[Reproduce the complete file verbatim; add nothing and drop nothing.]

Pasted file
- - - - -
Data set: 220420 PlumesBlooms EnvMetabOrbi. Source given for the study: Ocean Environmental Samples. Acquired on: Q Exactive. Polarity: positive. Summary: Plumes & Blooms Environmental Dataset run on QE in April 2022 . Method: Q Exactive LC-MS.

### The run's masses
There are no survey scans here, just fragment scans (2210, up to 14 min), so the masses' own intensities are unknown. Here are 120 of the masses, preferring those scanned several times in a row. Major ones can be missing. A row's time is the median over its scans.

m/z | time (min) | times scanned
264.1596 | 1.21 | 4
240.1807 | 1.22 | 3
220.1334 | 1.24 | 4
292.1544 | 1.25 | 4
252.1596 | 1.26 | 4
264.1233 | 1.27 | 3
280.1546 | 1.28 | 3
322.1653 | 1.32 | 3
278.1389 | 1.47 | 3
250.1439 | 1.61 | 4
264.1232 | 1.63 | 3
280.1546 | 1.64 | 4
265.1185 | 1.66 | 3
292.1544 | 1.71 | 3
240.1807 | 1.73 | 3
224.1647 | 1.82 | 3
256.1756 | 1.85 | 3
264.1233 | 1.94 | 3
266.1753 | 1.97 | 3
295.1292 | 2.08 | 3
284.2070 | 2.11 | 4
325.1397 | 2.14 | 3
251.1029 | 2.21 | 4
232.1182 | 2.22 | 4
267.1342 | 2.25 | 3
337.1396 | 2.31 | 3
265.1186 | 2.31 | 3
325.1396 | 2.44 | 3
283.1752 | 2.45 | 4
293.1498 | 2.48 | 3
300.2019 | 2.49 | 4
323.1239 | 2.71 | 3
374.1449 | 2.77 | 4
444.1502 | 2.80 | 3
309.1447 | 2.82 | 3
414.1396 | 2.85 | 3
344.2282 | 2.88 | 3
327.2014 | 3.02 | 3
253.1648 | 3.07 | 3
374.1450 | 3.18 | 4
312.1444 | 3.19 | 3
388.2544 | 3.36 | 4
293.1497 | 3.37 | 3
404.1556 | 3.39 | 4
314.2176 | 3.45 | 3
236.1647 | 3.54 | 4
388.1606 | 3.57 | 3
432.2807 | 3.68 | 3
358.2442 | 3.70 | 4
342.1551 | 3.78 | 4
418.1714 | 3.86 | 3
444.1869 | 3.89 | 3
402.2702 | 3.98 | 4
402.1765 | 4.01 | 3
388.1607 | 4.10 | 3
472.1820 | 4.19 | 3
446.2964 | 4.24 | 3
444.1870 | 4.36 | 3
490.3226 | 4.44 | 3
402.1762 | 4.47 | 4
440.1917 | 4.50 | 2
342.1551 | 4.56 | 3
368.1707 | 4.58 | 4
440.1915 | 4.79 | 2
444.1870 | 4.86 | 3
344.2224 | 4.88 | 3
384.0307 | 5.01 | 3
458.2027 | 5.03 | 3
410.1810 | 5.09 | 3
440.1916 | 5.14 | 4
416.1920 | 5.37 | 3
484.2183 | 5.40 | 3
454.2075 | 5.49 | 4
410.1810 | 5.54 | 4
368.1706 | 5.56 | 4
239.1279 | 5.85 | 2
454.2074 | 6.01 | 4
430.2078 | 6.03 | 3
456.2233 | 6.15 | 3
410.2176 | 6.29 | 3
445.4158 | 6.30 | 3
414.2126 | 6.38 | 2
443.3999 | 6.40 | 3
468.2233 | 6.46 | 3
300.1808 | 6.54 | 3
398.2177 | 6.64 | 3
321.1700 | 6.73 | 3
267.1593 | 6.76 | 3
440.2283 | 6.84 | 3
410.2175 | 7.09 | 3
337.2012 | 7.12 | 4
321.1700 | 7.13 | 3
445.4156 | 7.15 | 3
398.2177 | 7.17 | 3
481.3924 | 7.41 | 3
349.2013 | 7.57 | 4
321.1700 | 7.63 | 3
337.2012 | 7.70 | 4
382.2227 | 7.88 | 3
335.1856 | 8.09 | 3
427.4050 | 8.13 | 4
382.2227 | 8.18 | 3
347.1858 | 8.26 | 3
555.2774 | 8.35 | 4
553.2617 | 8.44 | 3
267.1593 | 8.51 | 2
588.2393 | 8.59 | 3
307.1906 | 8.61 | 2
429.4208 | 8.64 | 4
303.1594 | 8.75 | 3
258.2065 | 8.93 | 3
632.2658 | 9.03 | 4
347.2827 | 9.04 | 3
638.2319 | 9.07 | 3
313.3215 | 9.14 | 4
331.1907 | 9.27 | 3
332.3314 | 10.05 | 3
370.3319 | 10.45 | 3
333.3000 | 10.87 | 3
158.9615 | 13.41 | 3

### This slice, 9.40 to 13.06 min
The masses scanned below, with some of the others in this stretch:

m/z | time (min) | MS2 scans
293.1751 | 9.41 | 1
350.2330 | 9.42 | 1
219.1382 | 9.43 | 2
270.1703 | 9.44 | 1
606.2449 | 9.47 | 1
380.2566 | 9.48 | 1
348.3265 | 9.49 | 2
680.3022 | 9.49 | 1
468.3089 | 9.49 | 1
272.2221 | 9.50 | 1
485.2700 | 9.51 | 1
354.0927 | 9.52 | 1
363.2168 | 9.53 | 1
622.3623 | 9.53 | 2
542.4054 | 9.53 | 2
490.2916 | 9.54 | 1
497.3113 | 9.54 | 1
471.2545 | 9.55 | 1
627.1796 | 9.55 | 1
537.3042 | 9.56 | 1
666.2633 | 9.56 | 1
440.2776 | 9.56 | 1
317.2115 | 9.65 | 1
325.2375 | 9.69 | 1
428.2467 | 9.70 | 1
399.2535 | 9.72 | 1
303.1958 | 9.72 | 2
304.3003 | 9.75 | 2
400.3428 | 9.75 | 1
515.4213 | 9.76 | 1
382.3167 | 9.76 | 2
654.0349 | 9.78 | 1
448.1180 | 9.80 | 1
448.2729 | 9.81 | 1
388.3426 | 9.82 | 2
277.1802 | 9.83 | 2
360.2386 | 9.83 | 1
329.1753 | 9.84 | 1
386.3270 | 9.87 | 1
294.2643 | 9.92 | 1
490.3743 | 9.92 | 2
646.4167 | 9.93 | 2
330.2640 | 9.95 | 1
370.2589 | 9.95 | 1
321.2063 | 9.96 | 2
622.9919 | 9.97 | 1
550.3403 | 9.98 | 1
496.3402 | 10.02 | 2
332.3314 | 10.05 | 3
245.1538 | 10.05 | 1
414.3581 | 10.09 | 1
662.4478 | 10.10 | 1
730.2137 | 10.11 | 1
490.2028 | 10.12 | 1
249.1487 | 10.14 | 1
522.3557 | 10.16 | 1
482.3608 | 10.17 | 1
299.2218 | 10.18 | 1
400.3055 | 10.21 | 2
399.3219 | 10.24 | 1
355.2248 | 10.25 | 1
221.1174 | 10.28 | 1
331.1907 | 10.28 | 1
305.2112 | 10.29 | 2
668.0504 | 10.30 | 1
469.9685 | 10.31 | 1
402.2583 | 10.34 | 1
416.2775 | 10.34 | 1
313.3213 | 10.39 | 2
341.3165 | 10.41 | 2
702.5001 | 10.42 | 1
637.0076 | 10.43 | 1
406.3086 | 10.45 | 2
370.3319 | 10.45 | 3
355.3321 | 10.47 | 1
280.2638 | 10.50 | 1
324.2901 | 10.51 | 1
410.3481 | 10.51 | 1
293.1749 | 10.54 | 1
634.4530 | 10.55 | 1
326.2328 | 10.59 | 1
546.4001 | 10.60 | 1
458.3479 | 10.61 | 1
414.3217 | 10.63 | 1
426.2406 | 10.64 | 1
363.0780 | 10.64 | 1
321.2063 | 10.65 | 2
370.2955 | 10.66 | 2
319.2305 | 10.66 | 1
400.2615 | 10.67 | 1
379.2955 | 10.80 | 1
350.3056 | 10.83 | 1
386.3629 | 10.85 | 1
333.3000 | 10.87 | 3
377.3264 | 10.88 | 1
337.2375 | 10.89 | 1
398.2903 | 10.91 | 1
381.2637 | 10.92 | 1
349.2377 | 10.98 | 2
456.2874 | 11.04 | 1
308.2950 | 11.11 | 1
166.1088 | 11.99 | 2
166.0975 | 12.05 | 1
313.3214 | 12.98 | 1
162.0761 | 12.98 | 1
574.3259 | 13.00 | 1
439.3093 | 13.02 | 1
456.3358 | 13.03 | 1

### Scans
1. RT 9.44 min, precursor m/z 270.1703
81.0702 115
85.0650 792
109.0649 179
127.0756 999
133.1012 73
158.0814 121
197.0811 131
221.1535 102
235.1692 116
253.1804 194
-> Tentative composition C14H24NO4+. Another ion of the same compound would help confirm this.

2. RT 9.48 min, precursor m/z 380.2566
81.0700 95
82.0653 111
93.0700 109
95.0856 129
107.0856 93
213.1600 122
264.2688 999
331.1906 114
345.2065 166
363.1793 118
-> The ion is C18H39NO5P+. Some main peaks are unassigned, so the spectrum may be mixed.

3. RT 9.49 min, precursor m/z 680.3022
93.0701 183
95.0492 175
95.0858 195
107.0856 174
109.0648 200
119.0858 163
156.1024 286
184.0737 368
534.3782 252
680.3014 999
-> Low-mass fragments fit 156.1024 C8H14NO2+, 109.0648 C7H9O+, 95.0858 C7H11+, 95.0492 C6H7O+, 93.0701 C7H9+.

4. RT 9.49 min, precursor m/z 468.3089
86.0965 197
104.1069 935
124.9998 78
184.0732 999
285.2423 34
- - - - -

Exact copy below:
Data set: 220420 PlumesBlooms EnvMetabOrbi. Source given for the study: Ocean Environmental Samples. Acquired on: Q Exactive. Polarity: positive. Summary: Plumes & Blooms Environmental Dataset run on QE in April 2022 . Method: Q Exactive LC-MS.

### The run's masses
There are no survey scans here, just fragment scans (2210, up to 14 min), so the masses' own intensities are unknown. Here are 120 of the masses, preferring those scanned several times in a row. Major ones can be missing. A row's time is the median over its scans.

m/z | time (min) | times scanned
264.1596 | 1.21 | 4
240.1807 | 1.22 | 3
220.1334 | 1.24 | 4
292.1544 | 1.25 | 4
252.1596 | 1.26 | 4
264.1233 | 1.27 | 3
280.1546 | 1.28 | 3
322.1653 | 1.32 | 3
278.1389 | 1.47 | 3
250.1439 | 1.61 | 4
264.1232 | 1.63 | 3
280.1546 | 1.64 | 4
265.1185 | 1.66 | 3
292.1544 | 1.71 | 3
240.1807 | 1.73 | 3
224.1647 | 1.82 | 3
256.1756 | 1.85 | 3
264.1233 | 1.94 | 3
266.1753 | 1.97 | 3
295.1292 | 2.08 | 3
284.2070 | 2.11 | 4
325.1397 | 2.14 | 3
251.1029 | 2.21 | 4
232.1182 | 2.22 | 4
267.1342 | 2.25 | 3
337.1396 | 2.31 | 3
265.1186 | 2.31 | 3
325.1396 | 2.44 | 3
283.1752 | 2.45 | 4
293.1498 | 2.48 | 3
300.2019 | 2.49 | 4
323.1239 | 2.71 | 3
374.1449 | 2.77 | 4
444.1502 | 2.80 | 3
309.1447 | 2.82 | 3
414.1396 | 2.85 | 3
344.2282 | 2.88 | 3
327.2014 | 3.02 | 3
253.1648 | 3.07 | 3
374.1450 | 3.18 | 4
312.1444 | 3.19 | 3
388.2544 | 3.36 | 4
293.1497 | 3.37 | 3
404.1556 | 3.39 | 4
314.2176 | 3.45 | 3
236.1647 | 3.54 | 4
388.1606 | 3.57 | 3
432.2807 | 3.68 | 3
358.2442 | 3.70 | 4
342.1551 | 3.78 | 4
418.1714 | 3.86 | 3
444.1869 | 3.89 | 3
402.2702 | 3.98 | 4
402.1765 | 4.01 | 3
388.1607 | 4.10 | 3
472.1820 | 4.19 | 3
446.2964 | 4.24 | 3
444.1870 | 4.36 | 3
490.3226 | 4.44 | 3
402.1762 | 4.47 | 4
440.1917 | 4.50 | 2
342.1551 | 4.56 | 3
368.1707 | 4.58 | 4
440.1915 | 4.79 | 2
444.1870 | 4.86 | 3
344.2224 | 4.88 | 3
384.0307 | 5.01 | 3
458.2027 | 5.03 | 3
410.1810 | 5.09 | 3
440.1916 | 5.14 | 4
416.1920 | 5.37 | 3
484.2183 | 5.40 | 3
454.2075 | 5.49 | 4
410.1810 | 5.54 | 4
368.1706 | 5.56 | 4
239.1279 | 5.85 | 2
454.2074 | 6.01 | 4
430.2078 | 6.03 | 3
456.2233 | 6.15 | 3
410.2176 | 6.29 | 3
445.4158 | 6.30 | 3
414.2126 | 6.38 | 2
443.3999 | 6.40 | 3
468.2233 | 6.46 | 3
300.1808 | 6.54 | 3
398.2177 | 6.64 | 3
321.1700 | 6.73 | 3
267.1593 | 6.76 | 3
440.2283 | 6.84 | 3
410.2175 | 7.09 | 3
337.2012 | 7.12 | 4
321.1700 | 7.13 | 3
445.4156 | 7.15 | 3
398.2177 | 7.17 | 3
481.3924 | 7.41 | 3
349.2013 | 7.57 | 4
321.1700 | 7.63 | 3
337.2012 | 7.70 | 4
382.2227 | 7.88 | 3
335.1856 | 8.09 | 3
427.4050 | 8.13 | 4
382.2227 | 8.18 | 3
347.1858 | 8.26 | 3
555.2774 | 8.35 | 4
553.2617 | 8.44 | 3
267.1593 | 8.51 | 2
588.2393 | 8.59 | 3
307.1906 | 8.61 | 2
429.4208 | 8.64 | 4
303.1594 | 8.75 | 3
258.2065 | 8.93 | 3
632.2658 | 9.03 | 4
347.2827 | 9.04 | 3
638.2319 | 9.07 | 3
313.3215 | 9.14 | 4
331.1907 | 9.27 | 3
332.3314 | 10.05 | 3
370.3319 | 10.45 | 3
333.3000 | 10.87 | 3
158.9615 | 13.41 | 3

### This slice, 9.40 to 13.06 min
The masses scanned below, with some of the others in this stretch:

m/z | time (min) | MS2 scans
293.1751 | 9.41 | 1
350.2330 | 9.42 | 1
219.1382 | 9.43 | 2
270.1703 | 9.44 | 1
606.2449 | 9.47 | 1
380.2566 | 9.48 | 1
348.3265 | 9.49 | 2
680.3022 | 9.49 | 1
468.3089 | 9.49 | 1
272.2221 | 9.50 | 1
485.2700 | 9.51 | 1
354.0927 | 9.52 | 1
363.2168 | 9.53 | 1
622.3623 | 9.53 | 2
542.4054 | 9.53 | 2
490.2916 | 9.54 | 1
497.3113 | 9.54 | 1
471.2545 | 9.55 | 1
627.1796 | 9.55 | 1
537.3042 | 9.56 | 1
666.2633 | 9.56 | 1
440.2776 | 9.56 | 1
317.2115 | 9.65 | 1
325.2375 | 9.69 | 1
428.2467 | 9.70 | 1
399.2535 | 9.72 | 1
303.1958 | 9.72 | 2
304.3003 | 9.75 | 2
400.3428 | 9.75 | 1
515.4213 | 9.76 | 1
382.3167 | 9.76 | 2
654.0349 | 9.78 | 1
448.1180 | 9.80 | 1
448.2729 | 9.81 | 1
388.3426 | 9.82 | 2
277.1802 | 9.83 | 2
360.2386 | 9.83 | 1
329.1753 | 9.84 | 1
386.3270 | 9.87 | 1
294.2643 | 9.92 | 1
490.3743 | 9.92 | 2
646.4167 | 9.93 | 2
330.2640 | 9.95 | 1
370.2589 | 9.95 | 1
321.2063 | 9.96 | 2
622.9919 | 9.97 | 1
550.3403 | 9.98 | 1
496.3402 | 10.02 | 2
332.3314 | 10.05 | 3
245.1538 | 10.05 | 1
414.3581 | 10.09 | 1
662.4478 | 10.10 | 1
730.2137 | 10.11 | 1
490.2028 | 10.12 | 1
249.1487 | 10.14 | 1
522.3557 | 10.16 | 1
482.3608 | 10.17 | 1
299.2218 | 10.18 | 1
400.3055 | 10.21 | 2
399.3219 | 10.24 | 1
355.2248 | 10.25 | 1
221.1174 | 10.28 | 1
331.1907 | 10.28 | 1
305.2112 | 10.29 | 2
668.0504 | 10.30 | 1
469.9685 | 10.31 | 1
402.2583 | 10.34 | 1
416.2775 | 10.34 | 1
313.3213 | 10.39 | 2
341.3165 | 10.41 | 2
702.5001 | 10.42 | 1
637.0076 | 10.43 | 1
406.3086 | 10.45 | 2
370.3319 | 10.45 | 3
355.3321 | 10.47 | 1
280.2638 | 10.50 | 1
324.2901 | 10.51 | 1
410.3481 | 10.51 | 1
293.1749 | 10.54 | 1
634.4530 | 10.55 | 1
326.2328 | 10.59 | 1
546.4001 | 10.60 | 1
458.3479 | 10.61 | 1
414.3217 | 10.63 | 1
426.2406 | 10.64 | 1
363.0780 | 10.64 | 1
321.2063 | 10.65 | 2
370.2955 | 10.66 | 2
319.2305 | 10.66 | 1
400.2615 | 10.67 | 1
379.2955 | 10.80 | 1
350.3056 | 10.83 | 1
386.3629 | 10.85 | 1
333.3000 | 10.87 | 3
377.3264 | 10.88 | 1
337.2375 | 10.89 | 1
398.2903 | 10.91 | 1
381.2637 | 10.92 | 1
349.2377 | 10.98 | 2
456.2874 | 11.04 | 1
308.2950 | 11.11 | 1
166.1088 | 11.99 | 2
166.0975 | 12.05 | 1
313.3214 | 12.98 | 1
162.0761 | 12.98 | 1
574.3259 | 13.00 | 1
439.3093 | 13.02 | 1
456.3358 | 13.03 | 1

### Scans
1. RT 9.44 min, precursor m/z 270.1703
81.0702 115
85.0650 792
109.0649 179
127.0756 999
133.1012 73
158.0814 121
197.0811 131
221.1535 102
235.1692 116
253.1804 194
-> Tentative composition C14H24NO4+. Another ion of the same compound would help confirm this.

2. RT 9.48 min, precursor m/z 380.2566
81.0700 95
82.0653 111
93.0700 109
95.0856 129
107.0856 93
213.1600 122
264.2688 999
331.1906 114
345.2065 166
363.1793 118
-> The ion is C18H39NO5P+. Some main peaks are unassigned, so the spectrum may be mixed.

3. RT 9.49 min, precursor m/z 680.3022
93.0701 183
95.0492 175
95.0858 195
107.0856 174
109.0648 200
119.0858 163
156.1024 286
184.0737 368
534.3782 252
680.3014 999
-> Low-mass fragments fit 156.1024 C8H14NO2+, 109.0648 C7H9O+, 95.0858 C7H11+, 95.0492 C6H7O+, 93.0701 C7H9+.

4. RT 9.49 min, precursor m/z 468.3089
86.0965 197
104.1069 935
124.9998 78
184.0732 999
285.2423 34